As inflation lingers, the Social Security Administration (SSA) is boosting its cost of living adjustment (COLA) for benefit checks in 2024. It’s just one of many changes announced by Social Security recently.

Here are some key changes to Social Security happening next year – and what you need to know.

Watch for these 5 changes to Social Security in 2024

More than 71 million people depend on one of Social Security’s benefit programs, so annual changes to the program and its payouts are always highly anticipated. While this year’s cost-of-living-adjustment is down substantially from last year’s 8.7 percent increase — the biggest boost in over 40 years — any extra income is welcome news for beneficiaries on fixed incomes.

1. Cost of living adjustment (COLA) rises

The SSA has announced that benefit checks will rise 3.2 percent in 2024. The 3.2 percent adjustment will amount to a $59 increase in monthly benefits for the average retired worker on Social Security, beginning in January.

Specifically, the average check for retired workers will increase from $1,848 to $1,907. For a couple with both partners receiving benefits, the estimated payment will increase from $2,939 to $3,033, a rise of $94.

Since 1975, the SSA has tied cost of living adjustments to the Consumer Price Index for urban wage earners and clerical workers (CPI-W). The SSA compares the third-quarter CPI-W for the prior year to the third-quarter CPI-W in the current year to determine the COLA. It then adjusts the COLA based on the difference in CPI-W from one year to the next.

2. Maximum taxable earnings going up

In 2023, the maximum earnings subject to Social Security taxes was $160,200. That is, workers paying into the system are taxed on wages up to this amount, typically at the 6.2 percent rate. In 2024, the maximum earnings will increase to $168,600, meaning more of a worker’s income will be subject to the tax. This adjustment is due to an increase in average wages in the U.S.

3. Maximum Social Security benefit also set to increase

As expected, the maximum Social Security benefit for a worker retiring at full retirement age will also increase in 2024, from $3,627 to $3,822. It’s important to note that this maximum applies to those retiring at the full retirement age, which is 67 for anyone born after 1960.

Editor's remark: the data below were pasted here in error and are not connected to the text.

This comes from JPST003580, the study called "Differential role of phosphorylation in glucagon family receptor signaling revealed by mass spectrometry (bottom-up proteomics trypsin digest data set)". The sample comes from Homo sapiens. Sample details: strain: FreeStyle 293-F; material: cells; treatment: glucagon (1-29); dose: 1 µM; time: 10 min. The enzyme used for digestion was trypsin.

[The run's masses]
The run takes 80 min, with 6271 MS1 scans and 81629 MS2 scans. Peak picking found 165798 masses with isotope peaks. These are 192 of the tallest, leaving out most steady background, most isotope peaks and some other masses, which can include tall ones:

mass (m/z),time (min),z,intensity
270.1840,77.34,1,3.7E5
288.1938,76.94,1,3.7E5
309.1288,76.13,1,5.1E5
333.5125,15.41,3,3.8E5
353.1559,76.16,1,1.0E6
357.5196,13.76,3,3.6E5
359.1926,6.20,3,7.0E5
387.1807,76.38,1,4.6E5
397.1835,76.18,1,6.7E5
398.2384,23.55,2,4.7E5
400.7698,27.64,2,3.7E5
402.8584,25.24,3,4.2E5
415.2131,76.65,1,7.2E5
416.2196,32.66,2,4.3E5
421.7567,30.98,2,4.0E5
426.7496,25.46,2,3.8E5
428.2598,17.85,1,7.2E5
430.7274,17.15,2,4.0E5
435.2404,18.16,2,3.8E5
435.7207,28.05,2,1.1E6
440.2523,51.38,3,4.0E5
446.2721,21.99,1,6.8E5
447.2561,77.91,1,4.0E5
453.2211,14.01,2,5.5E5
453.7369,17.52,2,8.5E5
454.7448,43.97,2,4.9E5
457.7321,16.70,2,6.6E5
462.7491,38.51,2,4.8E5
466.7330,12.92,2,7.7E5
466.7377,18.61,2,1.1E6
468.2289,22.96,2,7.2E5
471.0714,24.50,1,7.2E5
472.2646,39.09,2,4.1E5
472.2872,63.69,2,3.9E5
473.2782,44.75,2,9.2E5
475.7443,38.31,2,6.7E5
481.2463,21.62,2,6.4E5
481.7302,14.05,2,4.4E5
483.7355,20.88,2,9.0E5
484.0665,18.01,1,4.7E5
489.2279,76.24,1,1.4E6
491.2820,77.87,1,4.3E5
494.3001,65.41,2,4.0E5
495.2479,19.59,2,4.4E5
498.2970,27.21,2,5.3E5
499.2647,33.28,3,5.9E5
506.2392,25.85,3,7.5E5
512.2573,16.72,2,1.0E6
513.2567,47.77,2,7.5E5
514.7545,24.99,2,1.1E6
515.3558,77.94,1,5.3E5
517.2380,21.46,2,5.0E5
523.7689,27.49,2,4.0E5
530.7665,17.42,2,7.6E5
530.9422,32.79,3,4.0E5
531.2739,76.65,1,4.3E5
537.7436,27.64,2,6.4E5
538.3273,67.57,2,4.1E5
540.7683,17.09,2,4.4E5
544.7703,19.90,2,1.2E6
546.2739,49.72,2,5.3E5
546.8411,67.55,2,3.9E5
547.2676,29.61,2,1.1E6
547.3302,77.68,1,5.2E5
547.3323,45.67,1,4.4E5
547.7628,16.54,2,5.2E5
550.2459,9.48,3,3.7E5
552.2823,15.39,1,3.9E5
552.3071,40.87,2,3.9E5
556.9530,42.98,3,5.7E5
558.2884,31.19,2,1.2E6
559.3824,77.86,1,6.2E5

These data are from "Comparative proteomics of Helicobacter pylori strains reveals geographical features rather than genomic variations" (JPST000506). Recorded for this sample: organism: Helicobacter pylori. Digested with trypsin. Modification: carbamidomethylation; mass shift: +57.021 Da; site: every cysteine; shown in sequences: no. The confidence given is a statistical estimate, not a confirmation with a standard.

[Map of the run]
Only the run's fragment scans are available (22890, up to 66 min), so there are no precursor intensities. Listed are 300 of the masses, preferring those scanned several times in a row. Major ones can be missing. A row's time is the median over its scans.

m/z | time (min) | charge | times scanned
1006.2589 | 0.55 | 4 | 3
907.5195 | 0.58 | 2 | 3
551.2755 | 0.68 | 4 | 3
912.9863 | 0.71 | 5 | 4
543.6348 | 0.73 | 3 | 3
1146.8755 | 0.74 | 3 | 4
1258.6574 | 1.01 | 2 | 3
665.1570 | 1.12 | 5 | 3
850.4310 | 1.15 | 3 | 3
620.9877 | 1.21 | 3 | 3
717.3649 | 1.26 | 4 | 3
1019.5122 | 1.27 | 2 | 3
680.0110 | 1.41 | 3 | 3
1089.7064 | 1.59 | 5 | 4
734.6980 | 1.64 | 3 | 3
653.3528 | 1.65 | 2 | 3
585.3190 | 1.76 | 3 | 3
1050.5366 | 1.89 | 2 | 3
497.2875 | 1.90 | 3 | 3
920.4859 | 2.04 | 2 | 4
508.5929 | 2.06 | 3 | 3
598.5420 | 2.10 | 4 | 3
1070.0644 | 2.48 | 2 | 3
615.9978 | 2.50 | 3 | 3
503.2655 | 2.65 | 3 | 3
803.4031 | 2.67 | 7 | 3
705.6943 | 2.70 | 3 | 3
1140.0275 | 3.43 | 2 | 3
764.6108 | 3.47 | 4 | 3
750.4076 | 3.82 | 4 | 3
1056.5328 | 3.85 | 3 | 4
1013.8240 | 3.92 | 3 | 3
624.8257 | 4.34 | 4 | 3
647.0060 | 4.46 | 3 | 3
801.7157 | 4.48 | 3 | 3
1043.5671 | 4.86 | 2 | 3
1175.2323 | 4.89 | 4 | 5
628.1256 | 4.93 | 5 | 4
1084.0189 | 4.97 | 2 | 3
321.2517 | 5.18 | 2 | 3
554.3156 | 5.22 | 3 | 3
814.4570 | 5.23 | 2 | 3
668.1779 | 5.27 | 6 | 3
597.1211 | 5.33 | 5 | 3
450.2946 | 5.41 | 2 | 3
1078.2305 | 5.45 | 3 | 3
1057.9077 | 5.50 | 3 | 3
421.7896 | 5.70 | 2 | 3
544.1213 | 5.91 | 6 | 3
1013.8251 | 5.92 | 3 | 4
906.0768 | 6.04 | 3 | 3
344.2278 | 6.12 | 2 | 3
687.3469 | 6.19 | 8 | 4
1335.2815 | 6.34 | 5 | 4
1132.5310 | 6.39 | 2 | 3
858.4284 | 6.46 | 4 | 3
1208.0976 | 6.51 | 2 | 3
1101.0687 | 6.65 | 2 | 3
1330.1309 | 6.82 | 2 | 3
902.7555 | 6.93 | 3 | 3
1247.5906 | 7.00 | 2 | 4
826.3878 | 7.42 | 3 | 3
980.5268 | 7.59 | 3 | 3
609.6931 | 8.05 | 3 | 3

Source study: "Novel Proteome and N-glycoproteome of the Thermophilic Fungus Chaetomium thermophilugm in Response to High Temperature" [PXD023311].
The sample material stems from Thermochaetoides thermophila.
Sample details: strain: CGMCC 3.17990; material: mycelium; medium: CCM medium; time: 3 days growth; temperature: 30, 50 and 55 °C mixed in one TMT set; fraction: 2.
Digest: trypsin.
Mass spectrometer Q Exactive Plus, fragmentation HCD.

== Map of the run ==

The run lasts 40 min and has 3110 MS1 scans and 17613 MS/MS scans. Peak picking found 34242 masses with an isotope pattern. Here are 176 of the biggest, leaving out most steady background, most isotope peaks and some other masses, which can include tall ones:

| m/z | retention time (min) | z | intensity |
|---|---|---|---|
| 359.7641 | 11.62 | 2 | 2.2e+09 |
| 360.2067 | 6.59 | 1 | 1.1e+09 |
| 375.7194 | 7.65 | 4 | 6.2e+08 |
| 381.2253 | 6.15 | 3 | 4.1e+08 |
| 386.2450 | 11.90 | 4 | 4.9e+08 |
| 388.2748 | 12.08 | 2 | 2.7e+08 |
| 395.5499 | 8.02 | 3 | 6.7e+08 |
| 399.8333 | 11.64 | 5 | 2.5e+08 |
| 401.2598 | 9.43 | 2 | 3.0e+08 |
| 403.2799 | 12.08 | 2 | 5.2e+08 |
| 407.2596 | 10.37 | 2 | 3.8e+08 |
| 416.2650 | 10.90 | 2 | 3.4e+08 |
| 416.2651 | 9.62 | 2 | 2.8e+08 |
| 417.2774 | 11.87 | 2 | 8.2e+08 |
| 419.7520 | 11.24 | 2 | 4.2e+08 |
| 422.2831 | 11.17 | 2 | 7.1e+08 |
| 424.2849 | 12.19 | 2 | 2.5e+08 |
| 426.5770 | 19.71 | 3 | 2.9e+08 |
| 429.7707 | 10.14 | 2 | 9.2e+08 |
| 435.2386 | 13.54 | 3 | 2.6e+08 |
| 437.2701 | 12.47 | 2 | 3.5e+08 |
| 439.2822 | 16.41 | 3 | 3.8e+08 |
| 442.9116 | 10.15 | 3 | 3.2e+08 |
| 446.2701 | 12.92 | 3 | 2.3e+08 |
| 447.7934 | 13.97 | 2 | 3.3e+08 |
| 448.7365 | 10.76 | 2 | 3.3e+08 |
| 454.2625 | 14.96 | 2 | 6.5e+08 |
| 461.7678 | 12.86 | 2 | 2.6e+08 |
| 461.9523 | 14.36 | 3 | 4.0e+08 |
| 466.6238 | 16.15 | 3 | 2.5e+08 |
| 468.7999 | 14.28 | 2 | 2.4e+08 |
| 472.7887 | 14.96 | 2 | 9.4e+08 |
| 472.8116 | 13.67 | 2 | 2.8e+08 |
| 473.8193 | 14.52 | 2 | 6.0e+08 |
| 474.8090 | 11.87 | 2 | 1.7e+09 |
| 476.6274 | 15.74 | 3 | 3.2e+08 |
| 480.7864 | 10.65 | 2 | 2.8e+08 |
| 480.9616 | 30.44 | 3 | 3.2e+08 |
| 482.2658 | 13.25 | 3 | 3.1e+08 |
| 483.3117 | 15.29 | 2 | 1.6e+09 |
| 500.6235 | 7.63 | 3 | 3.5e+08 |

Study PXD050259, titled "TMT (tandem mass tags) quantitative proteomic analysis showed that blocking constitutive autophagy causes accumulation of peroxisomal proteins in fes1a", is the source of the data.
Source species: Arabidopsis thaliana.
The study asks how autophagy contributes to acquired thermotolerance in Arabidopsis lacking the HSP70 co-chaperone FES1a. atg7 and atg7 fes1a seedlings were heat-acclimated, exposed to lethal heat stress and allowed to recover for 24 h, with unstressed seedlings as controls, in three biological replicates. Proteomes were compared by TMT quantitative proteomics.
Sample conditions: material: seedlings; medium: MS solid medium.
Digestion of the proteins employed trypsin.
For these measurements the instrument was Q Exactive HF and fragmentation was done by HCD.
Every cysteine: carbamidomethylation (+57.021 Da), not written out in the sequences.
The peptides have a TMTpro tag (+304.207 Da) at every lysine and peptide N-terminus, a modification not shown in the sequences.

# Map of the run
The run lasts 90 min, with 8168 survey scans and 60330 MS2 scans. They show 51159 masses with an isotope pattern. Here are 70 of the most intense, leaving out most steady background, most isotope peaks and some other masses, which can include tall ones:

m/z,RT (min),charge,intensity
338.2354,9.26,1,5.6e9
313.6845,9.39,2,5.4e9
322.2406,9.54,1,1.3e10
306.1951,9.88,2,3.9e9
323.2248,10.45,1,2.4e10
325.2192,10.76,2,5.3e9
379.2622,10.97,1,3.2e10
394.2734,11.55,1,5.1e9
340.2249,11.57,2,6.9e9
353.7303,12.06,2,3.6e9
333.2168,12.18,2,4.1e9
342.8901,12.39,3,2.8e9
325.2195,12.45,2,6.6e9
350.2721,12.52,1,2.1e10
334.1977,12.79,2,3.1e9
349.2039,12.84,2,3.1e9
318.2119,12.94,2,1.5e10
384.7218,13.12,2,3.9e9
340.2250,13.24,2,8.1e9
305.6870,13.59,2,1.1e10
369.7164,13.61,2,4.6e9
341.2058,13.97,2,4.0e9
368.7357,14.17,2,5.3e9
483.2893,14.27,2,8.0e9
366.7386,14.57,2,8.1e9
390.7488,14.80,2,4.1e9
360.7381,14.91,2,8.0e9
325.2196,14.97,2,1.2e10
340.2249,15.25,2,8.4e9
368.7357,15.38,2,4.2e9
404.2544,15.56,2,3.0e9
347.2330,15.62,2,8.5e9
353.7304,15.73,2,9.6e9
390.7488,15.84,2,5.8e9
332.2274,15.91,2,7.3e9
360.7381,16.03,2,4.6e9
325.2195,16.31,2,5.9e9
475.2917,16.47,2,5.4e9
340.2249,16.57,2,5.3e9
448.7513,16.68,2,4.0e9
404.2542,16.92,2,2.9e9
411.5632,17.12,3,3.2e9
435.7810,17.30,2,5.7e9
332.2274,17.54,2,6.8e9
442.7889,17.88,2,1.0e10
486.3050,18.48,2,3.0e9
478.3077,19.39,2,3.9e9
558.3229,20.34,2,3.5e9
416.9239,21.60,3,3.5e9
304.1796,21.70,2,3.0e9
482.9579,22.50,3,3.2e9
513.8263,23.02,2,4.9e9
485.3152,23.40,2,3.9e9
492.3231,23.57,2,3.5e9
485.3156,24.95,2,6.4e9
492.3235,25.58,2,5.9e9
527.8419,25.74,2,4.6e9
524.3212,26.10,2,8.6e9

The maximum will be different for those who retire before the full retirement age, because benefits are reduced in that situation. The same applies for those who retire after the full retirement age, a strategy that can max out your benefit check.

4. Average benefit for spouses and disabled workers is increasing, too

The average benefit will increase across the board in 2024, and that includes benefits for people such as widows, widowers and the disabled. Here’s how those figures break out:

  • The SSA says the average widowed mother with two children will see an increase from $3,540 to $3,653.
  • Aged widows and widowers living alone will see their benefits increase from $1,718 to $1,773.
  • The benefit will increase for a disabled worker with a spouse and one or more children from $2,636 to $2,720.

Of course, those are averages, and individual circumstances will vary.

5. Social Security adjusts earnings test exempt amounts

If you claim your retirement benefits before you hit full retirement age, Social Security will withhold some benefits from your check above certain levels of income. It’s what the program calls the retirement earnings test exempt amounts, and it can claim a serious chunk of your benefits if you’re still working. Here’s how it will work in 2024.

If you start collecting Social Security before full retirement age, you can earn up to $1,860 per month ($22,320 per year) in 2024 before the SSA will start withholding benefits, at the rate of $1 in benefits for every $2 above the limit. In 2023, the maximum exempt earnings were $1,770 per month ($21,240 per year).

In the year you reach full retirement age, this rule still applies, but only up until the month you hit full retirement age and with much more forgiving terms. In 2024, you can earn up to $4,960 per month ($59,520$ per year) before benefits are withheld, at the rate of $1 in benefits for every $3 earned above the limit (instead of every $2). In 2023, the threshold was $4,710 per month ($56,520 per year).

Medicare Part B premiums increase

While Social Security and Medicare are different programs, most retirees participate in both, and many have their Medicare Part B premium automatically deducted from their Social Security check.

Monthly Medicare Part B premiums will rise from $164.90 in 2023 to $174.70 in 2024. The annual Part B deductible is also rising next year, from $226 in 2023 to $240 in 2024, or a $14 increase.

Bottom line

The 2024 Social Security COLA offers retirees and others a better-than-average boost to their benefits as inflation lingers. But that’s not the only change to the program, as other levels and thresholds have been adjusted to account for on-going inflation, too.